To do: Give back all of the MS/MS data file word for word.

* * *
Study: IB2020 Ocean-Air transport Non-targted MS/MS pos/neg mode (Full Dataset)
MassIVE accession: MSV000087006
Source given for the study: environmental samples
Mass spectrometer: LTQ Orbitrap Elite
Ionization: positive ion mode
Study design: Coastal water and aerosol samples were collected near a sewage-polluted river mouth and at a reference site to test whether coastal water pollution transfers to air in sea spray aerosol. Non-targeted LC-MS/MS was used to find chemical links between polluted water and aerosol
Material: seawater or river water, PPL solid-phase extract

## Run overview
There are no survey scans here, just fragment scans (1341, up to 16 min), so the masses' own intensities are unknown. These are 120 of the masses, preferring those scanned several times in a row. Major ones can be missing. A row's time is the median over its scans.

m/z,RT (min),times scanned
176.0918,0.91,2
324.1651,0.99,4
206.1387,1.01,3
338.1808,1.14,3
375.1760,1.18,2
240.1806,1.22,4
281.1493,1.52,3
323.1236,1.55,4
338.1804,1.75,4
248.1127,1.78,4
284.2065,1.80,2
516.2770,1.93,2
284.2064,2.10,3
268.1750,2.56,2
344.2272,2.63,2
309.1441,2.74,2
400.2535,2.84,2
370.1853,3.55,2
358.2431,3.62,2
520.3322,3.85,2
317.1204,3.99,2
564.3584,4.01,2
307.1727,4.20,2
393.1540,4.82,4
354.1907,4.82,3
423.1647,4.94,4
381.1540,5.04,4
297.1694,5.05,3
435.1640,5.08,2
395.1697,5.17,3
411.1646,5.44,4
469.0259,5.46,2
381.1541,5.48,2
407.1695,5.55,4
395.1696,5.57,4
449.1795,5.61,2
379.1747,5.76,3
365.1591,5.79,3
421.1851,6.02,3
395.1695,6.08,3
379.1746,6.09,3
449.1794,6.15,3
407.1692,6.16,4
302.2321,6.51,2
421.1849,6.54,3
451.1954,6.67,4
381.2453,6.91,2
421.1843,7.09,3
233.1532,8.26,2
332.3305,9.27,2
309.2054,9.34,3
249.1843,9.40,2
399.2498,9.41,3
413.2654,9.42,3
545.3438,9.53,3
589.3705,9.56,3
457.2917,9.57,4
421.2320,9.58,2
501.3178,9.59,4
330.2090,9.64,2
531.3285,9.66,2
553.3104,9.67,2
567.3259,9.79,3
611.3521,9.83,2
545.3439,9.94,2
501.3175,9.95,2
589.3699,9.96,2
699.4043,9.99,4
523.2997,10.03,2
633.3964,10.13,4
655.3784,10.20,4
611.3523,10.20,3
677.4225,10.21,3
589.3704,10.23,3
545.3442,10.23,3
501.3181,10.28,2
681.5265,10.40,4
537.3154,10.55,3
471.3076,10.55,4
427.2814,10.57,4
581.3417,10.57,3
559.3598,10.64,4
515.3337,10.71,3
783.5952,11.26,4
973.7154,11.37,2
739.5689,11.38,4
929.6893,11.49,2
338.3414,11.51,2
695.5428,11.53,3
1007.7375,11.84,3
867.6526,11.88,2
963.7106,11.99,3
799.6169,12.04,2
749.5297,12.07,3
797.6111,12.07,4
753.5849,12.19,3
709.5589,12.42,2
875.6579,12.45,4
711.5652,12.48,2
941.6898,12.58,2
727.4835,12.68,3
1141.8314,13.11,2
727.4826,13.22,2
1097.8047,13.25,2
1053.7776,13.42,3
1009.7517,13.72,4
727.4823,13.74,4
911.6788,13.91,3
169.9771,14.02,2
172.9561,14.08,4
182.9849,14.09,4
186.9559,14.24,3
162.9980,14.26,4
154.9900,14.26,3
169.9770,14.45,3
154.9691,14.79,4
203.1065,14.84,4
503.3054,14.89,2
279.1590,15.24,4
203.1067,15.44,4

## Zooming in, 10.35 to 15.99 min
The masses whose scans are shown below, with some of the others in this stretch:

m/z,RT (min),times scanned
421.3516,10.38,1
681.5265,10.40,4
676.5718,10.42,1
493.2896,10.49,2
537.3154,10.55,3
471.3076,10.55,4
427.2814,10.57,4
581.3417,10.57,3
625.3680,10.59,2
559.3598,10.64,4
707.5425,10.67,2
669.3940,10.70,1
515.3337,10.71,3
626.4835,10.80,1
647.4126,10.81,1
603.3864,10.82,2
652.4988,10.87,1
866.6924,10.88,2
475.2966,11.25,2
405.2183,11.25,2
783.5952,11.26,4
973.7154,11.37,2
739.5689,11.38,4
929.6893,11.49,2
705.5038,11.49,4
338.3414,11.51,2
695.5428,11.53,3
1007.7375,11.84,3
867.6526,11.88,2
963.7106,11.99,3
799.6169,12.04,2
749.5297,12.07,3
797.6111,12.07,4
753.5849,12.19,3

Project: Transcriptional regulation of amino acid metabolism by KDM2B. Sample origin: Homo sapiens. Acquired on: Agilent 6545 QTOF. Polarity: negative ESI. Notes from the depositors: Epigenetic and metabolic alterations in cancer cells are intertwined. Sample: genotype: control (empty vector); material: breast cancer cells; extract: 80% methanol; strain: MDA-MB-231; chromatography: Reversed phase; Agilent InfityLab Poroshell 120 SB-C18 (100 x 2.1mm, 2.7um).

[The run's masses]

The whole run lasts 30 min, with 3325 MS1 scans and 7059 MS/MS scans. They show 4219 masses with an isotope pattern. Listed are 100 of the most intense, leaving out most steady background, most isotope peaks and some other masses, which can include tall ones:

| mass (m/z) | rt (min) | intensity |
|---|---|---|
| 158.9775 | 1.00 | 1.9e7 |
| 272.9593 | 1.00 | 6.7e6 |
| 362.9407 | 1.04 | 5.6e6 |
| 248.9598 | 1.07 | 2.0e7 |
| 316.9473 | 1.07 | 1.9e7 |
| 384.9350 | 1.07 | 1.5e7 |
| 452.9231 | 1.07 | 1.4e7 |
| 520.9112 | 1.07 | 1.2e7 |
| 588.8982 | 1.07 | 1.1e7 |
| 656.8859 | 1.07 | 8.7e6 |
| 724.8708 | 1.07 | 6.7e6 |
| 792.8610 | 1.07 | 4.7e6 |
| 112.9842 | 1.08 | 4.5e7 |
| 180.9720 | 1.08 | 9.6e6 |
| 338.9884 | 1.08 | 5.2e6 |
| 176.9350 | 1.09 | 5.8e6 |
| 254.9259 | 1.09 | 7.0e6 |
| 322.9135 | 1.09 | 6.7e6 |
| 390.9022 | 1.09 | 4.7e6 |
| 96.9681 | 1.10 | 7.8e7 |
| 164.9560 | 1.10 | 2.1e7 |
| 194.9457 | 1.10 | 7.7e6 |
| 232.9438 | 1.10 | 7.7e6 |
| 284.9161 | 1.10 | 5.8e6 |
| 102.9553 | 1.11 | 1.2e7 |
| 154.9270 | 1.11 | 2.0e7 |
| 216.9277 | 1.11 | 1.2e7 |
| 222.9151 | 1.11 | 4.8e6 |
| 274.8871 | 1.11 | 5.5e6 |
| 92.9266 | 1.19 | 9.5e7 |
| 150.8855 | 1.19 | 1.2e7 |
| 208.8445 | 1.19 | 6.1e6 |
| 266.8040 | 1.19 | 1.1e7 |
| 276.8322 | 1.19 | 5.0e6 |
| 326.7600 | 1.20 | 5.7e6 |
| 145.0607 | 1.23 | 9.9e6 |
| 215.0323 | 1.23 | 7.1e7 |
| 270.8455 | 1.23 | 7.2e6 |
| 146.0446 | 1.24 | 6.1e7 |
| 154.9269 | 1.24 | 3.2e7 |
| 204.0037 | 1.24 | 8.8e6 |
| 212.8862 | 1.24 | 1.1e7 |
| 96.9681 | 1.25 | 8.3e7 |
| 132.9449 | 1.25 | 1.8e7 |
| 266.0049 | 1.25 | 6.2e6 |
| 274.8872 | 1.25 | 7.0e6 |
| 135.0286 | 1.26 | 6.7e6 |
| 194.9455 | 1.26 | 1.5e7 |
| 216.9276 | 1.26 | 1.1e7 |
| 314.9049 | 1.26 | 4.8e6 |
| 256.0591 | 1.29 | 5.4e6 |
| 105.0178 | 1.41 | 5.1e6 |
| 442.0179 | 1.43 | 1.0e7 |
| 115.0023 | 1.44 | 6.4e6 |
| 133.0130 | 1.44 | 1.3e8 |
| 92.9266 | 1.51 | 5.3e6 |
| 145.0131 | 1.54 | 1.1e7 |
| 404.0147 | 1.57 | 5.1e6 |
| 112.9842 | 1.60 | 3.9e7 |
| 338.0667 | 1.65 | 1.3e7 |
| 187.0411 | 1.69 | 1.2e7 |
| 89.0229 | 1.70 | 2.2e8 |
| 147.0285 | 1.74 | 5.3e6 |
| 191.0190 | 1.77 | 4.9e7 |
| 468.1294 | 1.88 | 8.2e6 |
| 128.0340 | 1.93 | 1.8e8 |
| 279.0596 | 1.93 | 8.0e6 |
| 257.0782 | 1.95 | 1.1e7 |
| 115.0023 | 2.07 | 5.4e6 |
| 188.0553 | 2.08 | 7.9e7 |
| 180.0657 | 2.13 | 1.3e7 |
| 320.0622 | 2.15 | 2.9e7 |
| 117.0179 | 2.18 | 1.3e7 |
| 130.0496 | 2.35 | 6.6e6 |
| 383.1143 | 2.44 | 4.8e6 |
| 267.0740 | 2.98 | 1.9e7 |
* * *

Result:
Study: IB2020 Ocean-Air transport Non-targted MS/MS pos/neg mode (Full Dataset)
MassIVE accession: MSV000087006
Source given for the study: environmental samples
Mass spectrometer: LTQ Orbitrap Elite
Ionization: positive ion mode
Study design: Coastal water and aerosol samples were collected near a sewage-polluted river mouth and at a reference site to test whether coastal water pollution transfers to air in sea spray aerosol. Non-targeted LC-MS/MS was used to find chemical links between polluted water and aerosol
Material: seawater or river water, PPL solid-phase extract

## Run overview
There are no survey scans here, just fragment scans (1341, up to 16 min), so the masses' own intensities are unknown. These are 120 of the masses, preferring those scanned several times in a row. Major ones can be missing. A row's time is the median over its scans.

m/z,RT (min),times scanned
176.0918,0.91,2
324.1651,0.99,4
206.1387,1.01,3
338.1808,1.14,3
375.1760,1.18,2
240.1806,1.22,4
281.1493,1.52,3
323.1236,1.55,4
338.1804,1.75,4
248.1127,1.78,4
284.2065,1.80,2
516.2770,1.93,2
284.2064,2.10,3
268.1750,2.56,2
344.2272,2.63,2
309.1441,2.74,2
400.2535,2.84,2
370.1853,3.55,2
358.2431,3.62,2
520.3322,3.85,2
317.1204,3.99,2
564.3584,4.01,2
307.1727,4.20,2
393.1540,4.82,4
354.1907,4.82,3
423.1647,4.94,4
381.1540,5.04,4
297.1694,5.05,3
435.1640,5.08,2
395.1697,5.17,3
411.1646,5.44,4
469.0259,5.46,2
381.1541,5.48,2
407.1695,5.55,4
395.1696,5.57,4
449.1795,5.61,2
379.1747,5.76,3
365.1591,5.79,3
421.1851,6.02,3
395.1695,6.08,3
379.1746,6.09,3
449.1794,6.15,3
407.1692,6.16,4
302.2321,6.51,2
421.1849,6.54,3
451.1954,6.67,4
381.2453,6.91,2
421.1843,7.09,3
233.1532,8.26,2
332.3305,9.27,2
309.2054,9.34,3
249.1843,9.40,2
399.2498,9.41,3
413.2654,9.42,3
545.3438,9.53,3
589.3705,9.56,3
457.2917,9.57,4
421.2320,9.58,2
501.3178,9.59,4
330.2090,9.64,2
531.3285,9.66,2
553.3104,9.67,2
567.3259,9.79,3
611.3521,9.83,2
545.3439,9.94,2
501.3175,9.95,2
589.3699,9.96,2
699.4043,9.99,4
523.2997,10.03,2
633.3964,10.13,4
655.3784,10.20,4
611.3523,10.20,3
677.4225,10.21,3
589.3704,10.23,3
545.3442,10.23,3
501.3181,10.28,2
681.5265,10.40,4
537.3154,10.55,3
471.3076,10.55,4
427.2814,10.57,4
581.3417,10.57,3
559.3598,10.64,4
515.3337,10.71,3
783.5952,11.26,4
973.7154,11.37,2
739.5689,11.38,4
929.6893,11.49,2
338.3414,11.51,2
695.5428,11.53,3
1007.7375,11.84,3
867.6526,11.88,2
963.7106,11.99,3
799.6169,12.04,2
749.5297,12.07,3
797.6111,12.07,4
753.5849,12.19,3
709.5589,12.42,2
875.6579,12.45,4
711.5652,12.48,2
941.6898,12.58,2
727.4835,12.68,3
1141.8314,13.11,2
727.4826,13.22,2
1097.8047,13.25,2
1053.7776,13.42,3
1009.7517,13.72,4
727.4823,13.74,4
911.6788,13.91,3
169.9771,14.02,2
172.9561,14.08,4
182.9849,14.09,4
186.9559,14.24,3
162.9980,14.26,4
154.9900,14.26,3
169.9770,14.45,3
154.9691,14.79,4
203.1065,14.84,4
503.3054,14.89,2
279.1590,15.24,4
203.1067,15.44,4

## Zooming in, 10.35 to 15.99 min
The masses whose scans are shown below, with some of the others in this stretch:

m/z,RT (min),times scanned
421.3516,10.38,1
681.5265,10.40,4
676.5718,10.42,1
493.2896,10.49,2
537.3154,10.55,3
471.3076,10.55,4
427.2814,10.57,4
581.3417,10.57,3
625.3680,10.59,2
559.3598,10.64,4
707.5425,10.67,2
669.3940,10.70,1
515.3337,10.71,3
626.4835,10.80,1
647.4126,10.81,1
603.3864,10.82,2
652.4988,10.87,1
866.6924,10.88,2
475.2966,11.25,2
405.2183,11.25,2
783.5952,11.26,4
973.7154,11.37,2
739.5689,11.38,4
929.6893,11.49,2
705.5038,11.49,4
338.3414,11.51,2
695.5428,11.53,3
1007.7375,11.84,3
867.6526,11.88,2
963.7106,11.99,3
799.6169,12.04,2
749.5297,12.07,3
797.6111,12.07,4
753.5849,12.19,3

Project: Transcriptional regulation of amino acid metabolism by KDM2B. Sample origin: Homo sapiens. Acquired on: Agilent 6545 QTOF. Polarity: negative ESI. Notes from the depositors: Epigenetic and metabolic alterations in cancer cells are intertwined. Sample: genotype: control (empty vector); material: breast cancer cells; extract: 80% methanol; strain: MDA-MB-231; chromatography: Reversed phase; Agilent InfityLab Poroshell 120 SB-C18 (100 x 2.1mm, 2.7um).

[The run's masses]

The whole run lasts 30 min, with 3325 MS1 scans and 7059 MS/MS scans. They show 4219 masses with an isotope pattern. Listed are 100 of the most intense, leaving out most steady background, most isotope peaks and some other masses, which can include tall ones:

| mass (m/z) | rt (min) | intensity |
|---|---|---|
| 158.9775 | 1.00 | 1.9e7 |
| 272.9593 | 1.00 | 6.7e6 |
| 362.9407 | 1.04 | 5.6e6 |
| 248.9598 | 1.07 | 2.0e7 |
| 316.9473 | 1.07 | 1.9e7 |
| 384.9350 | 1.07 | 1.5e7 |
| 452.9231 | 1.07 | 1.4e7 |
| 520.9112 | 1.07 | 1.2e7 |
| 588.8982 | 1.07 | 1.1e7 |
| 656.8859 | 1.07 | 8.7e6 |
| 724.8708 | 1.07 | 6.7e6 |
| 792.8610 | 1.07 | 4.7e6 |
| 112.9842 | 1.08 | 4.5e7 |
| 180.9720 | 1.08 | 9.6e6 |
| 338.9884 | 1.08 | 5.2e6 |
| 176.9350 | 1.09 | 5.8e6 |
| 254.9259 | 1.09 | 7.0e6 |
| 322.9135 | 1.09 | 6.7e6 |
| 390.9022 | 1.09 | 4.7e6 |
| 96.9681 | 1.10 | 7.8e7 |
| 164.9560 | 1.10 | 2.1e7 |
| 194.9457 | 1.10 | 7.7e6 |
| 232.9438 | 1.10 | 7.7e6 |
| 284.9161 | 1.10 | 5.8e6 |
| 102.9553 | 1.11 | 1.2e7 |
| 154.9270 | 1.11 | 2.0e7 |
| 216.9277 | 1.11 | 1.2e7 |
| 222.9151 | 1.11 | 4.8e6 |
| 274.8871 | 1.11 | 5.5e6 |
| 92.9266 | 1.19 | 9.5e7 |
| 150.8855 | 1.19 | 1.2e7 |
| 208.8445 | 1.19 | 6.1e6 |
| 266.8040 | 1.19 | 1.1e7 |
| 276.8322 | 1.19 | 5.0e6 |
| 326.7600 | 1.20 | 5.7e6 |
| 145.0607 | 1.23 | 9.9e6 |
| 215.0323 | 1.23 | 7.1e7 |
| 270.8455 | 1.23 | 7.2e6 |
| 146.0446 | 1.24 | 6.1e7 |
| 154.9269 | 1.24 | 3.2e7 |
| 204.0037 | 1.24 | 8.8e6 |
| 212.8862 | 1.24 | 1.1e7 |
| 96.9681 | 1.25 | 8.3e7 |
| 132.9449 | 1.25 | 1.8e7 |
| 266.0049 | 1.25 | 6.2e6 |
| 274.8872 | 1.25 | 7.0e6 |
| 135.0286 | 1.26 | 6.7e6 |
| 194.9455 | 1.26 | 1.5e7 |
| 216.9276 | 1.26 | 1.1e7 |
| 314.9049 | 1.26 | 4.8e6 |
| 256.0591 | 1.29 | 5.4e6 |
| 105.0178 | 1.41 | 5.1e6 |
| 442.0179 | 1.43 | 1.0e7 |
| 115.0023 | 1.44 | 6.4e6 |
| 133.0130 | 1.44 | 1.3e8 |
| 92.9266 | 1.51 | 5.3e6 |
| 145.0131 | 1.54 | 1.1e7 |
| 404.0147 | 1.57 | 5.1e6 |
| 112.9842 | 1.60 | 3.9e7 |
| 338.0667 | 1.65 | 1.3e7 |
| 187.0411 | 1.69 | 1.2e7 |
| 89.0229 | 1.70 | 2.2e8 |
| 147.0285 | 1.74 | 5.3e6 |
| 191.0190 | 1.77 | 4.9e7 |
| 468.1294 | 1.88 | 8.2e6 |
| 128.0340 | 1.93 | 1.8e8 |
| 279.0596 | 1.93 | 8.0e6 |
| 257.0782 | 1.95 | 1.1e7 |
| 115.0023 | 2.07 | 5.4e6 |
| 188.0553 | 2.08 | 7.9e7 |
| 180.0657 | 2.13 | 1.3e7 |
| 320.0622 | 2.15 | 2.9e7 |
| 117.0179 | 2.18 | 1.3e7 |
| 130.0496 | 2.35 | 6.6e6 |
| 383.1143 | 2.44 | 4.8e6 |
| 267.0740 | 2.98 | 1.9e7 |